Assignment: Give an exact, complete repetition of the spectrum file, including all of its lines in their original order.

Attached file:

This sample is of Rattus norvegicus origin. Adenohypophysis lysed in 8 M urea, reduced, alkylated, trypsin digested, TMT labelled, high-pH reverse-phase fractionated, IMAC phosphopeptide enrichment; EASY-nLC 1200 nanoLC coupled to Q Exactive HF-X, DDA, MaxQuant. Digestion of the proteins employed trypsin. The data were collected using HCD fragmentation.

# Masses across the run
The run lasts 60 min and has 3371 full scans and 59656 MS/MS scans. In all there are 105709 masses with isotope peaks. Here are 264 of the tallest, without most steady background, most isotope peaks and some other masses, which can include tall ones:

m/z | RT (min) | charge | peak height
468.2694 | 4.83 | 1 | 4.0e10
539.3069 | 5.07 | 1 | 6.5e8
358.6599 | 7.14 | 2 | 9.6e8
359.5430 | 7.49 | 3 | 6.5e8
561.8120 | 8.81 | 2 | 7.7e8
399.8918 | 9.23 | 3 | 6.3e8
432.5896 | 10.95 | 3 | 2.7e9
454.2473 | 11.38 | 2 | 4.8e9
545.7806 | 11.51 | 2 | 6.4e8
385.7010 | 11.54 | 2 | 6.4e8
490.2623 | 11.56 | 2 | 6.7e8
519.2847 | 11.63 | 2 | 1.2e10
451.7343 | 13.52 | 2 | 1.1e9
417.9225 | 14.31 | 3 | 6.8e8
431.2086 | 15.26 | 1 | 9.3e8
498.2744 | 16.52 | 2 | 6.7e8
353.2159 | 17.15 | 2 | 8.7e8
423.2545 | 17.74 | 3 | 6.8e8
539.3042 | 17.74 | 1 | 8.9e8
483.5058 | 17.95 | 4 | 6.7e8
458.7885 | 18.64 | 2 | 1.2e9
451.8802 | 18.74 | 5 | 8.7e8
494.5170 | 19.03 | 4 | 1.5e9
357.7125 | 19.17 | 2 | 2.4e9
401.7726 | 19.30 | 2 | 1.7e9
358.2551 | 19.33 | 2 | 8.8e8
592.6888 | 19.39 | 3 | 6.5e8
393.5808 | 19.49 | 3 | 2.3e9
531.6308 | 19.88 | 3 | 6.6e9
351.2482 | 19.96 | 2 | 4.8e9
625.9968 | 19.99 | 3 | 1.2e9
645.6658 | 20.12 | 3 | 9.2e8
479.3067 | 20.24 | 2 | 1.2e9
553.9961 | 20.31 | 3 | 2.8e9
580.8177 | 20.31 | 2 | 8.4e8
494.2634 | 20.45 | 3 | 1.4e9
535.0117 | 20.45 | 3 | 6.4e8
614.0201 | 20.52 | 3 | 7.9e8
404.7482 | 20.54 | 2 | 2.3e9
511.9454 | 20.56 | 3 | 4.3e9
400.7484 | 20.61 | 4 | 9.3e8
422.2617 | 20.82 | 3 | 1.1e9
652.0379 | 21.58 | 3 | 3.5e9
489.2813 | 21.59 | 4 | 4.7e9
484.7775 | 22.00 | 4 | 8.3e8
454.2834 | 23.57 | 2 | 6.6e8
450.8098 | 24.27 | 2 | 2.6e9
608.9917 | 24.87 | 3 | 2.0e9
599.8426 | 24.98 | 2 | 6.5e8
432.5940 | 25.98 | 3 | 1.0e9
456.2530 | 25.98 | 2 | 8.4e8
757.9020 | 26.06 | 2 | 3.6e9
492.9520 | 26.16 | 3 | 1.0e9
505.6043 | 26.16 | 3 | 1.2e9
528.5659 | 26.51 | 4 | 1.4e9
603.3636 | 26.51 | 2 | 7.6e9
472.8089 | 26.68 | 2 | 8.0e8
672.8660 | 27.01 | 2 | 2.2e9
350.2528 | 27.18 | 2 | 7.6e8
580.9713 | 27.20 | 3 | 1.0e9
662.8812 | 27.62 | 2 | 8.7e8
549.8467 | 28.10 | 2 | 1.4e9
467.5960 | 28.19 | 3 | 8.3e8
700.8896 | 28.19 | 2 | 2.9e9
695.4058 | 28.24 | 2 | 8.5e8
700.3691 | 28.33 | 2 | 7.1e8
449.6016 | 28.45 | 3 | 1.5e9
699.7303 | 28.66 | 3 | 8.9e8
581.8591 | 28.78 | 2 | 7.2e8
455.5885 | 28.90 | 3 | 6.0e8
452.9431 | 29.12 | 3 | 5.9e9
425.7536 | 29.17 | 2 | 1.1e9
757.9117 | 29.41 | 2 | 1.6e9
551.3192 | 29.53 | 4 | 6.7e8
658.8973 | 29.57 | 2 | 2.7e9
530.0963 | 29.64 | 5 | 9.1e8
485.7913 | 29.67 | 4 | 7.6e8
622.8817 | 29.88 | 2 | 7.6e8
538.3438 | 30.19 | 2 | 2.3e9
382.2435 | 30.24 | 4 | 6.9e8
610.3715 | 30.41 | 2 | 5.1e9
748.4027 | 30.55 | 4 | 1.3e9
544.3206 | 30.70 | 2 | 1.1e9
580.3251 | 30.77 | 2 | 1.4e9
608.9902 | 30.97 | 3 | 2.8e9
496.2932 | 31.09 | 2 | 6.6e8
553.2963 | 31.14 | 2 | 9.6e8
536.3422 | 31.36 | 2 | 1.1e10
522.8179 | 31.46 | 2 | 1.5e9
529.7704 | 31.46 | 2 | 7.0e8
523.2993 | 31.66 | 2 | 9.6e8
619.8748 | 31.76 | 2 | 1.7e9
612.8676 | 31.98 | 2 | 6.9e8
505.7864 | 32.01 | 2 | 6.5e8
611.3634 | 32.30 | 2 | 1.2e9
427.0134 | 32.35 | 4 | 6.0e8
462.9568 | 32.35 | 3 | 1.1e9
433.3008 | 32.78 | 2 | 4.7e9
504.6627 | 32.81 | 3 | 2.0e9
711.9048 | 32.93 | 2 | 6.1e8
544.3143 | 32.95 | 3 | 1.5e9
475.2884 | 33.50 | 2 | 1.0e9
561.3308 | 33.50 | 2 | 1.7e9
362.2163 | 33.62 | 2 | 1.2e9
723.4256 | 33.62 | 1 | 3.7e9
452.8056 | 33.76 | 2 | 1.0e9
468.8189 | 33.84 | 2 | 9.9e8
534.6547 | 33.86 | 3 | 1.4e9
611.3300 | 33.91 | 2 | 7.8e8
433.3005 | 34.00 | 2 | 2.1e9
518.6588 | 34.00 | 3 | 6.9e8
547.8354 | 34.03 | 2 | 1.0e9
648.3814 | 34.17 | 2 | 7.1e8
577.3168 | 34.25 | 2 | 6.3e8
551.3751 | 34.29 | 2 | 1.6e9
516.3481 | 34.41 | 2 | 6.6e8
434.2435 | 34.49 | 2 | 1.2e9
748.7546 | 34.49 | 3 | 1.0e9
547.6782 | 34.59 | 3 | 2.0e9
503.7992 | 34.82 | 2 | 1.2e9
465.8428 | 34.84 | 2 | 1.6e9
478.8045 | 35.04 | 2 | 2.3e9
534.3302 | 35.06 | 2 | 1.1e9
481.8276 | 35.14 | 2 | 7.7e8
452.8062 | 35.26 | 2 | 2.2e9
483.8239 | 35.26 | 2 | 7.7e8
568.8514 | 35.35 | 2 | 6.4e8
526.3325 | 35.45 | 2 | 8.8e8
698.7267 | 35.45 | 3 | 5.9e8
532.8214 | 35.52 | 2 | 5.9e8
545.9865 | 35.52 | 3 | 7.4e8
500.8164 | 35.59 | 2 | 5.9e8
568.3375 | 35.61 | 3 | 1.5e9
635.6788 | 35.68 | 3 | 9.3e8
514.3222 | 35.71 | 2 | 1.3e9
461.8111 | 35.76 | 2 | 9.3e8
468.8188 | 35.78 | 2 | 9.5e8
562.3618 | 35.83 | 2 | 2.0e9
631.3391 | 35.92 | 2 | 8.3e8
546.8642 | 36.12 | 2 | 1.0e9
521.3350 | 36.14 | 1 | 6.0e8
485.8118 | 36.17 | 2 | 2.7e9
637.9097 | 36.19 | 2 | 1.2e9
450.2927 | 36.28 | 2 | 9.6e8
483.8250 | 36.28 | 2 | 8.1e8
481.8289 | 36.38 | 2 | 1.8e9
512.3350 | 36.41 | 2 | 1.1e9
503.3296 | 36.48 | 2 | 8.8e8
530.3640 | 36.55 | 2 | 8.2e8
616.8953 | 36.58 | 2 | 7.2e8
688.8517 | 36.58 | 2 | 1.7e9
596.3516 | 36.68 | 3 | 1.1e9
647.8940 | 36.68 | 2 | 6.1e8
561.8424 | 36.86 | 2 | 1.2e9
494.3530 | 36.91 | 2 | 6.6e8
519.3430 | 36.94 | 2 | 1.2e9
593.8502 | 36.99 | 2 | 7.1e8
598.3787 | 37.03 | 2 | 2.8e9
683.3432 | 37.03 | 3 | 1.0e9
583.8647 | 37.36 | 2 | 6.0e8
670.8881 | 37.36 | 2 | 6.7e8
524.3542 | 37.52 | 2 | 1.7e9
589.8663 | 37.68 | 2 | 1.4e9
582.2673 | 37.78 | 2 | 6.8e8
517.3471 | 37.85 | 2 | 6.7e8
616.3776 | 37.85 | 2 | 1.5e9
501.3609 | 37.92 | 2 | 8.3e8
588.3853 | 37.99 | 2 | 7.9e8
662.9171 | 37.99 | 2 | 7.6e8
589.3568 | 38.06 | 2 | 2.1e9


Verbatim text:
This sample is of Rattus norvegicus origin. Adenohypophysis lysed in 8 M urea, reduced, alkylated, trypsin digested, TMT labelled, high-pH reverse-phase fractionated, IMAC phosphopeptide enrichment; EASY-nLC 1200 nanoLC coupled to Q Exactive HF-X, DDA, MaxQuant. Digestion of the proteins employed trypsin. The data were collected using HCD fragmentation.

# Masses across the run
The run lasts 60 min and has 3371 full scans and 59656 MS/MS scans. In all there are 105709 masses with isotope peaks. Here are 264 of the tallest, without most steady background, most isotope peaks and some other masses, which can include tall ones:

m/z | RT (min) | charge | peak height
468.2694 | 4.83 | 1 | 4.0e10
539.3069 | 5.07 | 1 | 6.5e8
358.6599 | 7.14 | 2 | 9.6e8
359.5430 | 7.49 | 3 | 6.5e8
561.8120 | 8.81 | 2 | 7.7e8
399.8918 | 9.23 | 3 | 6.3e8
432.5896 | 10.95 | 3 | 2.7e9
454.2473 | 11.38 | 2 | 4.8e9
545.7806 | 11.51 | 2 | 6.4e8
385.7010 | 11.54 | 2 | 6.4e8
490.2623 | 11.56 | 2 | 6.7e8
519.2847 | 11.63 | 2 | 1.2e10
451.7343 | 13.52 | 2 | 1.1e9
417.9225 | 14.31 | 3 | 6.8e8
431.2086 | 15.26 | 1 | 9.3e8
498.2744 | 16.52 | 2 | 6.7e8
353.2159 | 17.15 | 2 | 8.7e8
423.2545 | 17.74 | 3 | 6.8e8
539.3042 | 17.74 | 1 | 8.9e8
483.5058 | 17.95 | 4 | 6.7e8
458.7885 | 18.64 | 2 | 1.2e9
451.8802 | 18.74 | 5 | 8.7e8
494.5170 | 19.03 | 4 | 1.5e9
357.7125 | 19.17 | 2 | 2.4e9
401.7726 | 19.30 | 2 | 1.7e9
358.2551 | 19.33 | 2 | 8.8e8
592.6888 | 19.39 | 3 | 6.5e8
393.5808 | 19.49 | 3 | 2.3e9
531.6308 | 19.88 | 3 | 6.6e9
351.2482 | 19.96 | 2 | 4.8e9
625.9968 | 19.99 | 3 | 1.2e9
645.6658 | 20.12 | 3 | 9.2e8
479.3067 | 20.24 | 2 | 1.2e9
553.9961 | 20.31 | 3 | 2.8e9
580.8177 | 20.31 | 2 | 8.4e8
494.2634 | 20.45 | 3 | 1.4e9
535.0117 | 20.45 | 3 | 6.4e8
614.0201 | 20.52 | 3 | 7.9e8
404.7482 | 20.54 | 2 | 2.3e9
511.9454 | 20.56 | 3 | 4.3e9
400.7484 | 20.61 | 4 | 9.3e8
422.2617 | 20.82 | 3 | 1.1e9
652.0379 | 21.58 | 3 | 3.5e9
489.2813 | 21.59 | 4 | 4.7e9
484.7775 | 22.00 | 4 | 8.3e8
454.2834 | 23.57 | 2 | 6.6e8
450.8098 | 24.27 | 2 | 2.6e9
608.9917 | 24.87 | 3 | 2.0e9
599.8426 | 24.98 | 2 | 6.5e8
432.5940 | 25.98 | 3 | 1.0e9
456.2530 | 25.98 | 2 | 8.4e8
757.9020 | 26.06 | 2 | 3.6e9
492.9520 | 26.16 | 3 | 1.0e9
505.6043 | 26.16 | 3 | 1.2e9
528.5659 | 26.51 | 4 | 1.4e9
603.3636 | 26.51 | 2 | 7.6e9
472.8089 | 26.68 | 2 | 8.0e8
672.8660 | 27.01 | 2 | 2.2e9
350.2528 | 27.18 | 2 | 7.6e8
580.9713 | 27.20 | 3 | 1.0e9
662.8812 | 27.62 | 2 | 8.7e8
549.8467 | 28.10 | 2 | 1.4e9
467.5960 | 28.19 | 3 | 8.3e8
700.8896 | 28.19 | 2 | 2.9e9
695.4058 | 28.24 | 2 | 8.5e8
700.3691 | 28.33 | 2 | 7.1e8
449.6016 | 28.45 | 3 | 1.5e9
699.7303 | 28.66 | 3 | 8.9e8
581.8591 | 28.78 | 2 | 7.2e8
455.5885 | 28.90 | 3 | 6.0e8
452.9431 | 29.12 | 3 | 5.9e9
425.7536 | 29.17 | 2 | 1.1e9
757.9117 | 29.41 | 2 | 1.6e9
551.3192 | 29.53 | 4 | 6.7e8
658.8973 | 29.57 | 2 | 2.7e9
530.0963 | 29.64 | 5 | 9.1e8
485.7913 | 29.67 | 4 | 7.6e8
622.8817 | 29.88 | 2 | 7.6e8
538.3438 | 30.19 | 2 | 2.3e9
382.2435 | 30.24 | 4 | 6.9e8
610.3715 | 30.41 | 2 | 5.1e9
748.4027 | 30.55 | 4 | 1.3e9
544.3206 | 30.70 | 2 | 1.1e9
580.3251 | 30.77 | 2 | 1.4e9
608.9902 | 30.97 | 3 | 2.8e9
496.2932 | 31.09 | 2 | 6.6e8
553.2963 | 31.14 | 2 | 9.6e8
536.3422 | 31.36 | 2 | 1.1e10
522.8179 | 31.46 | 2 | 1.5e9
529.7704 | 31.46 | 2 | 7.0e8
523.2993 | 31.66 | 2 | 9.6e8
619.8748 | 31.76 | 2 | 1.7e9
612.8676 | 31.98 | 2 | 6.9e8
505.7864 | 32.01 | 2 | 6.5e8
611.3634 | 32.30 | 2 | 1.2e9
427.0134 | 32.35 | 4 | 6.0e8
462.9568 | 32.35 | 3 | 1.1e9
433.3008 | 32.78 | 2 | 4.7e9
504.6627 | 32.81 | 3 | 2.0e9
711.9048 | 32.93 | 2 | 6.1e8
544.3143 | 32.95 | 3 | 1.5e9
475.2884 | 33.50 | 2 | 1.0e9
561.3308 | 33.50 | 2 | 1.7e9
362.2163 | 33.62 | 2 | 1.2e9
723.4256 | 33.62 | 1 | 3.7e9
452.8056 | 33.76 | 2 | 1.0e9
468.8189 | 33.84 | 2 | 9.9e8
534.6547 | 33.86 | 3 | 1.4e9
611.3300 | 33.91 | 2 | 7.8e8
433.3005 | 34.00 | 2 | 2.1e9
518.6588 | 34.00 | 3 | 6.9e8
547.8354 | 34.03 | 2 | 1.0e9
648.3814 | 34.17 | 2 | 7.1e8
577.3168 | 34.25 | 2 | 6.3e8
551.3751 | 34.29 | 2 | 1.6e9
516.3481 | 34.41 | 2 | 6.6e8
434.2435 | 34.49 | 2 | 1.2e9
748.7546 | 34.49 | 3 | 1.0e9
547.6782 | 34.59 | 3 | 2.0e9
503.7992 | 34.82 | 2 | 1.2e9
465.8428 | 34.84 | 2 | 1.6e9
478.8045 | 35.04 | 2 | 2.3e9
534.3302 | 35.06 | 2 | 1.1e9
481.8276 | 35.14 | 2 | 7.7e8
452.8062 | 35.26 | 2 | 2.2e9
483.8239 | 35.26 | 2 | 7.7e8
568.8514 | 35.35 | 2 | 6.4e8
526.3325 | 35.45 | 2 | 8.8e8
698.7267 | 35.45 | 3 | 5.9e8
532.8214 | 35.52 | 2 | 5.9e8
545.9865 | 35.52 | 3 | 7.4e8
500.8164 | 35.59 | 2 | 5.9e8
568.3375 | 35.61 | 3 | 1.5e9
635.6788 | 35.68 | 3 | 9.3e8
514.3222 | 35.71 | 2 | 1.3e9
461.8111 | 35.76 | 2 | 9.3e8
468.8188 | 35.78 | 2 | 9.5e8
562.3618 | 35.83 | 2 | 2.0e9
631.3391 | 35.92 | 2 | 8.3e8
546.8642 | 36.12 | 2 | 1.0e9
521.3350 | 36.14 | 1 | 6.0e8
485.8118 | 36.17 | 2 | 2.7e9
637.9097 | 36.19 | 2 | 1.2e9
450.2927 | 36.28 | 2 | 9.6e8
483.8250 | 36.28 | 2 | 8.1e8
481.8289 | 36.38 | 2 | 1.8e9
512.3350 | 36.41 | 2 | 1.1e9
503.3296 | 36.48 | 2 | 8.8e8
530.3640 | 36.55 | 2 | 8.2e8
616.8953 | 36.58 | 2 | 7.2e8
688.8517 | 36.58 | 2 | 1.7e9
596.3516 | 36.68 | 3 | 1.1e9
647.8940 | 36.68 | 2 | 6.1e8
561.8424 | 36.86 | 2 | 1.2e9
494.3530 | 36.91 | 2 | 6.6e8
519.3430 | 36.94 | 2 | 1.2e9
593.8502 | 36.99 | 2 | 7.1e8
598.3787 | 37.03 | 2 | 2.8e9
683.3432 | 37.03 | 3 | 1.0e9
583.8647 | 37.36 | 2 | 6.0e8
670.8881 | 37.36 | 2 | 6.7e8
524.3542 | 37.52 | 2 | 1.7e9
589.8663 | 37.68 | 2 | 1.4e9
582.2673 | 37.78 | 2 | 6.8e8
517.3471 | 37.85 | 2 | 6.7e8
616.3776 | 37.85 | 2 | 1.5e9
501.3609 | 37.92 | 2 | 8.3e8
588.3853 | 37.99 | 2 | 7.9e8
662.9171 | 37.99 | 2 | 7.6e8
589.3568 | 38.06 | 2 | 2.1e9